Tomato netting is the modern substitute of tomato raffia twine
Training plants with Tomato Raffia Twine increases plat stress and pathogens
For generations now, tomato growers have used the traditional system of tomato stakes that involve tying a stem of the tomato plant around a post using tomato raffia twine (also known as agricultural raffia) to not only provide support for both the plant and the weight of the fruit hanging from its branches, but also to guide the plants growth in a specific direction desired by the grower. Aside from tomatoes, this system of trellising is also been used in the production of chayote squash, eggplant, chilies peppers, cucumbers, green tomatoes, and several other crops.
Using raffia for tutoring tomato a usual method for farmer
The practice of placing tomato stakes with raffia differs depending on whether you are growing the tomato indoors such as in a greenhouse, or outside in a field. When grown inside a greenhouse, the plants can be tied, either to the traditional stakes, or to hooks that hang from the ceiling (high-wire crops), depending on how many plants there are and how closely they need to be planted. These techniques are usually implemented to get an increase in the productivity of the tomato plant or to make the production and collection of its fruit both faster and easier on the workers collecting the crop. Tomato stake systems or the newer tomato trellis systems is very important for the successful horticulturist because these systems improve plant and ground ventilation, allow more solar illumination to reach the plants leaves, don’t allow fruit to touch the ground, and allow you to become more space efficient with your planting allowing your crops to grow unimpeded. The issues involved intraining plants with raffia tomato stakes:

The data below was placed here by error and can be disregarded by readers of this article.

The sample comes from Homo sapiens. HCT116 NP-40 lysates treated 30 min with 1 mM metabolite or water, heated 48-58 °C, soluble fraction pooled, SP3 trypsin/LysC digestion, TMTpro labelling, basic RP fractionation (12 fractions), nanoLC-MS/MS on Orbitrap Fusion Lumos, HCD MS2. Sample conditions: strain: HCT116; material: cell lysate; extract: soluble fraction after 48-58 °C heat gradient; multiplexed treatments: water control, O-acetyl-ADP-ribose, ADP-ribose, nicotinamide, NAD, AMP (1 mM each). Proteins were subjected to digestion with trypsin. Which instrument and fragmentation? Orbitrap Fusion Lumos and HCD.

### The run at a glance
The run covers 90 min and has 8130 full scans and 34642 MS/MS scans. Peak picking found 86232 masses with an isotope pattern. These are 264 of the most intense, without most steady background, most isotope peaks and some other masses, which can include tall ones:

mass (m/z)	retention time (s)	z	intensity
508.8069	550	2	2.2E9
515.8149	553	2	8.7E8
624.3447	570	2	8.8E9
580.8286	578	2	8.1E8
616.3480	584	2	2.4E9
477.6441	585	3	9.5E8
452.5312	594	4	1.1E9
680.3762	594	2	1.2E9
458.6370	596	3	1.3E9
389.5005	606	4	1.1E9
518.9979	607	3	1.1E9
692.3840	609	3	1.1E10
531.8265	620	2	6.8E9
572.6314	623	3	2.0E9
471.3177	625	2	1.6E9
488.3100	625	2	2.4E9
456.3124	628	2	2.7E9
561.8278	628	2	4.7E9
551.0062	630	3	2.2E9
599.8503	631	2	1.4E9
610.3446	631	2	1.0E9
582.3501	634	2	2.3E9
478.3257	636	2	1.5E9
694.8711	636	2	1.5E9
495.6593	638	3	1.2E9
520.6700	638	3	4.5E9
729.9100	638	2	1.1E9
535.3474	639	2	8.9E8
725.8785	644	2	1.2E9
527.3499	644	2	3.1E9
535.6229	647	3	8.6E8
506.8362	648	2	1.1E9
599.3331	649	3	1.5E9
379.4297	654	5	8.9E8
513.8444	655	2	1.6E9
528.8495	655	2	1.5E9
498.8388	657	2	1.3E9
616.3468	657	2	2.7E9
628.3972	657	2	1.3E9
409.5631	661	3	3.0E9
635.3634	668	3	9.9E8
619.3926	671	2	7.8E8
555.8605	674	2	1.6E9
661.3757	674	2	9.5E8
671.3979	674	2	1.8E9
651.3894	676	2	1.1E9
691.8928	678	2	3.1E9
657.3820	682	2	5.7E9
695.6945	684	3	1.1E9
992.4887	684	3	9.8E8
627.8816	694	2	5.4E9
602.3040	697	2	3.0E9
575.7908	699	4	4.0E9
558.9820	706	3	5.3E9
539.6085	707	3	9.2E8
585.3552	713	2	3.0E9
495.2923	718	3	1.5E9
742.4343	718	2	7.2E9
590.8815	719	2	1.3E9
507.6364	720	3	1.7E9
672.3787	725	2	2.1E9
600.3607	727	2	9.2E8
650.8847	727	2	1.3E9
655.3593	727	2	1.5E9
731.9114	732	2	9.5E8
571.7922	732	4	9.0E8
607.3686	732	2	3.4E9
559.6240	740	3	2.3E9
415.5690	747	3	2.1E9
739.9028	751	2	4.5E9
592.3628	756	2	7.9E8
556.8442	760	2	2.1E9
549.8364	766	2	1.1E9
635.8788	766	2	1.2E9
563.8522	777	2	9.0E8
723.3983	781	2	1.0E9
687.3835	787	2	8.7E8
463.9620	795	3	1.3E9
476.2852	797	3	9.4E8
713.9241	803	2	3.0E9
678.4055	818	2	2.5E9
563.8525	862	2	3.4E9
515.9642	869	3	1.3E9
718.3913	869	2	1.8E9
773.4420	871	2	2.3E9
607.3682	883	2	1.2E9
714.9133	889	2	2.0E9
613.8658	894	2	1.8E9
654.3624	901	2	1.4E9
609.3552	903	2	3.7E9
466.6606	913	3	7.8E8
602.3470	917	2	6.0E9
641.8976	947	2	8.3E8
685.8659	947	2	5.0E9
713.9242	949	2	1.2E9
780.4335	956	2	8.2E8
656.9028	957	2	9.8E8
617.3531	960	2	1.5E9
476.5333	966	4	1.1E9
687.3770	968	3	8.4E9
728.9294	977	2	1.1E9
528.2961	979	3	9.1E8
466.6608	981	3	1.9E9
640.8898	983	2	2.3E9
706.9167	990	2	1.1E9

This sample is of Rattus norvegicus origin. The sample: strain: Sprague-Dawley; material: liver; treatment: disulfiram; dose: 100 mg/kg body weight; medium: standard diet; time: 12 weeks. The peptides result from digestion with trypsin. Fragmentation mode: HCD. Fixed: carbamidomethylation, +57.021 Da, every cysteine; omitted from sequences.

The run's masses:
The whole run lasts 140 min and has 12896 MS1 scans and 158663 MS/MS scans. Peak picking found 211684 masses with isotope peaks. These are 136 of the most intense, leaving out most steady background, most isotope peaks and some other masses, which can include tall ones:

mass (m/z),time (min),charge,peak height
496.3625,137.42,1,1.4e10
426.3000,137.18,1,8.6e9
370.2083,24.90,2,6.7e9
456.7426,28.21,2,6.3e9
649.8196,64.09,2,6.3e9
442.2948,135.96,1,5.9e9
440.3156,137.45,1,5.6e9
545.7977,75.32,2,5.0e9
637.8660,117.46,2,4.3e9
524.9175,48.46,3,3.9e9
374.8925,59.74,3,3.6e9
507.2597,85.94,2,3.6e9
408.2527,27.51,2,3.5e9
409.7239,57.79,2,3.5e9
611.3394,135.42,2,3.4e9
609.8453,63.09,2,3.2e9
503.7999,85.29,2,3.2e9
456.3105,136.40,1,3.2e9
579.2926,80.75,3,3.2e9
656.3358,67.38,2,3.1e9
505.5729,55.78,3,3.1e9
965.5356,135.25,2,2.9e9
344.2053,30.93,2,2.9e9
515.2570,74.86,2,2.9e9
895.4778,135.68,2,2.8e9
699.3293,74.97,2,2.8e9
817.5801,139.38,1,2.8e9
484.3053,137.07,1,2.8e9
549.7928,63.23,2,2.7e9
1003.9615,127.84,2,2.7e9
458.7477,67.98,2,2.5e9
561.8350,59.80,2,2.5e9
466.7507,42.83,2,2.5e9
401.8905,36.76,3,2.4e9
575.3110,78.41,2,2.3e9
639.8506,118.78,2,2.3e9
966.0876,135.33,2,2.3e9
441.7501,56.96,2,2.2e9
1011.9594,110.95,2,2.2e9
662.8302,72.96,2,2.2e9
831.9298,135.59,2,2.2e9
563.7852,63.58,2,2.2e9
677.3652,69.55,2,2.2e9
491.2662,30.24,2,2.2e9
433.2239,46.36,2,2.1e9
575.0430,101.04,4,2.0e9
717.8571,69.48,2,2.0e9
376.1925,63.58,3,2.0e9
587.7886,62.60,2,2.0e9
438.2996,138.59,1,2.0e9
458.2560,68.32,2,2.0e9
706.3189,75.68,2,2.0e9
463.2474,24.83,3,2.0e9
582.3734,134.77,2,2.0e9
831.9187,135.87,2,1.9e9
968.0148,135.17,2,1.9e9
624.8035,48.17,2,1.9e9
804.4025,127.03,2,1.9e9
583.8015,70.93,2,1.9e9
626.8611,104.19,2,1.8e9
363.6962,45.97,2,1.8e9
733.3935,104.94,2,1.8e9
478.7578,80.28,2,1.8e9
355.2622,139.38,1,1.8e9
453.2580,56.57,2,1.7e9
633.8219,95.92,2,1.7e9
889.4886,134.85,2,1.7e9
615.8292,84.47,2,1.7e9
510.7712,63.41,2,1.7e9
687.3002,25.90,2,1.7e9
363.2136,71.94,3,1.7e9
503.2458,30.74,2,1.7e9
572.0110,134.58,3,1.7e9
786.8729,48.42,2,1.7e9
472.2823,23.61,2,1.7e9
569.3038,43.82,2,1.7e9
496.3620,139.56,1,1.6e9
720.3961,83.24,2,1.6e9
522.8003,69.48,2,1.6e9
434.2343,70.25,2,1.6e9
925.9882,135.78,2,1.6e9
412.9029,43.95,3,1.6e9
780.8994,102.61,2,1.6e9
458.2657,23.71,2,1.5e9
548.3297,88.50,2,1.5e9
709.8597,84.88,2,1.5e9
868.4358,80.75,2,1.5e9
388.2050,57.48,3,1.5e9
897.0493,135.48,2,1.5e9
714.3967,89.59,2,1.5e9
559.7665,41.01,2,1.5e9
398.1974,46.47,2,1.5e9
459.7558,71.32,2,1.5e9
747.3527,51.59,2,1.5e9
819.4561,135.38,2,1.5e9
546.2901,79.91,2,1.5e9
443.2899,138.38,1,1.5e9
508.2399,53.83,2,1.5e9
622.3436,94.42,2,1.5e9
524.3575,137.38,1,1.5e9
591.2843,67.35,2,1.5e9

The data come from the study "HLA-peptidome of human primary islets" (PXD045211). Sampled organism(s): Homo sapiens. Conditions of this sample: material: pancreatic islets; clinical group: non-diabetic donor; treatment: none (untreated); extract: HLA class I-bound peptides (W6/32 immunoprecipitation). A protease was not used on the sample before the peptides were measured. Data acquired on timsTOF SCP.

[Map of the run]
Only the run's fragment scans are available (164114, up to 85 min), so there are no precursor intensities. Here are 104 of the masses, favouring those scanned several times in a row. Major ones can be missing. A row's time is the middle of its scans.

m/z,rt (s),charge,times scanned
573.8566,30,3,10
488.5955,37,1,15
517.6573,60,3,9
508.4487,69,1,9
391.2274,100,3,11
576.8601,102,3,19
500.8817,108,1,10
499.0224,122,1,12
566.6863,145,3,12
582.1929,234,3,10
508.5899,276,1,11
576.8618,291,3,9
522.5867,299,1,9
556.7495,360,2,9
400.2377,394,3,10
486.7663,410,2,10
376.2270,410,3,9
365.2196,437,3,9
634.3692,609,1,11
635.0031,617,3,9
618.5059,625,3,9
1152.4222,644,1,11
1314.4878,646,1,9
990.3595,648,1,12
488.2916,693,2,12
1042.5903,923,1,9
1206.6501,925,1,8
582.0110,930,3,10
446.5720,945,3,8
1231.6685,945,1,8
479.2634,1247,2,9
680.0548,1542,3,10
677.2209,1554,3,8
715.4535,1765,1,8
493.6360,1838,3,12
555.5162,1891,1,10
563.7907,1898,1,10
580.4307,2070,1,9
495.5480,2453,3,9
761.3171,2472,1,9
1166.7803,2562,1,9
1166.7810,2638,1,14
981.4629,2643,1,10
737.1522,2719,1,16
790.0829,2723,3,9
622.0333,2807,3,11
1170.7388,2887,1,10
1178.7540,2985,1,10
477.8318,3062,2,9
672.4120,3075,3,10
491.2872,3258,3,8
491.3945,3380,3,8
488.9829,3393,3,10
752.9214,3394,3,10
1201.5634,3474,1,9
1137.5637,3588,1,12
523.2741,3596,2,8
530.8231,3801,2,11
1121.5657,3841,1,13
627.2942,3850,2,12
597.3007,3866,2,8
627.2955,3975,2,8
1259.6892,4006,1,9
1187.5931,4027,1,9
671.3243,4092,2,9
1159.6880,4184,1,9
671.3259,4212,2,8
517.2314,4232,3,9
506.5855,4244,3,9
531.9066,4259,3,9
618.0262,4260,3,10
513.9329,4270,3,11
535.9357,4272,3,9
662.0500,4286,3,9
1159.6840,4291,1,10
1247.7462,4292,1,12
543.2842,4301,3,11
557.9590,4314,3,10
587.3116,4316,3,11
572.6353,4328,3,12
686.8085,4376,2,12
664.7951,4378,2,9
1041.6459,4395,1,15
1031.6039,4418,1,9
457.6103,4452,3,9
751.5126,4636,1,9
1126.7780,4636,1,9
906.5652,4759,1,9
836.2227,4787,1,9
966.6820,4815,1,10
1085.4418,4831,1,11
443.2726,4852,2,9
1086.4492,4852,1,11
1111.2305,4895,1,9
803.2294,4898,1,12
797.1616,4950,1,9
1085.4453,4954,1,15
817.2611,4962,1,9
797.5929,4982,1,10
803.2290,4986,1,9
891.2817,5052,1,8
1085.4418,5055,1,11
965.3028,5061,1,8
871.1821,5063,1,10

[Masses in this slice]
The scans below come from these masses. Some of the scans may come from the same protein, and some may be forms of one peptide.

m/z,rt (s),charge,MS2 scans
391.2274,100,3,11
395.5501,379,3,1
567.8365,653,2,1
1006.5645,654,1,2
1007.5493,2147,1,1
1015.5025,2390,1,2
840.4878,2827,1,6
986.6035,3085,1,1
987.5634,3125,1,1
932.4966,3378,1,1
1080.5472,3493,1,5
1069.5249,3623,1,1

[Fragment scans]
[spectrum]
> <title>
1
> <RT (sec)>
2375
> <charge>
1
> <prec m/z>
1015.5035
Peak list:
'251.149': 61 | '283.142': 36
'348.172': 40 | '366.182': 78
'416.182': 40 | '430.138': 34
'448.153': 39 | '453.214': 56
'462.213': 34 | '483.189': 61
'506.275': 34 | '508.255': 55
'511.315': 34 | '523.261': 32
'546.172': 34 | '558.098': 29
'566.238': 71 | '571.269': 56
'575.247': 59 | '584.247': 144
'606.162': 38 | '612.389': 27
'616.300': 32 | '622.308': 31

Raffia for tomato can cause injury or strangulation stem, this don’t happen if use trellis net how support system
There are several variations of the tomato stakes growing system: tutoring with ties, Dutch tutoring, tutoring with double support, arbor tutoring, simple support tutoring, net tutoring, easel tutoring, horizontal string tutoring, and double T tutoring. All of these variations have a fundamental similarity, in that they all use agricultural raffia to tie the plant to the stabilizer. These variations are all applicable to crops depending on the local conditions, but at the same time, they all carry the same inherent flaw; they all rely on using raffia fiber to tie the plants to stakes. Raffia, being a fiber will degrade over time, especially when it is kept in humid conditions such as where you have plants that need to be watered. This necessitates a purchase of new raffia twine every growing season to replace the used tomato raffia twine. Additionally, agricultural raffia can cause different types of damage to your crops all of which need to be corrected manually at a cost. Raffia holding up the main stem or peduncle can strangle the flow of nutrients inside the plant, effectively starving the crop and slowing or even halting the production of your crop. Raffia fibers are also the perfect environment for several insects to live inside, making any pesticide spray less effective as the insect is sheltered.
Tutoring tomato with trellis net is aplied in greenhouse cultivation or open field
While tomato stakes with tomato raffia twine fibers has been an effective way to increase tomato harvests for generations, there is now a new method to tutor your crops called trellis netting, a square net that can be installed in either open fields or inside greenhouses using hooks or wooden posts, that carries the benefits of using raffia, but avoids the negative drawbacks, and can be reused for several growing seasons, allowing for a low maintenance method of crop rotation. When you place your tomato trellis with HORTOMALLAStrellis net, you give your plant significantly more vertical area to grow. This increases the productivity of the plants by giving them better access to solar light, more area to grow leaves, increased fruit quality, allows you to grow crops closer together than would normally be allowed, and makes the hand labour involved in maintaining a crop both faster and more efficient.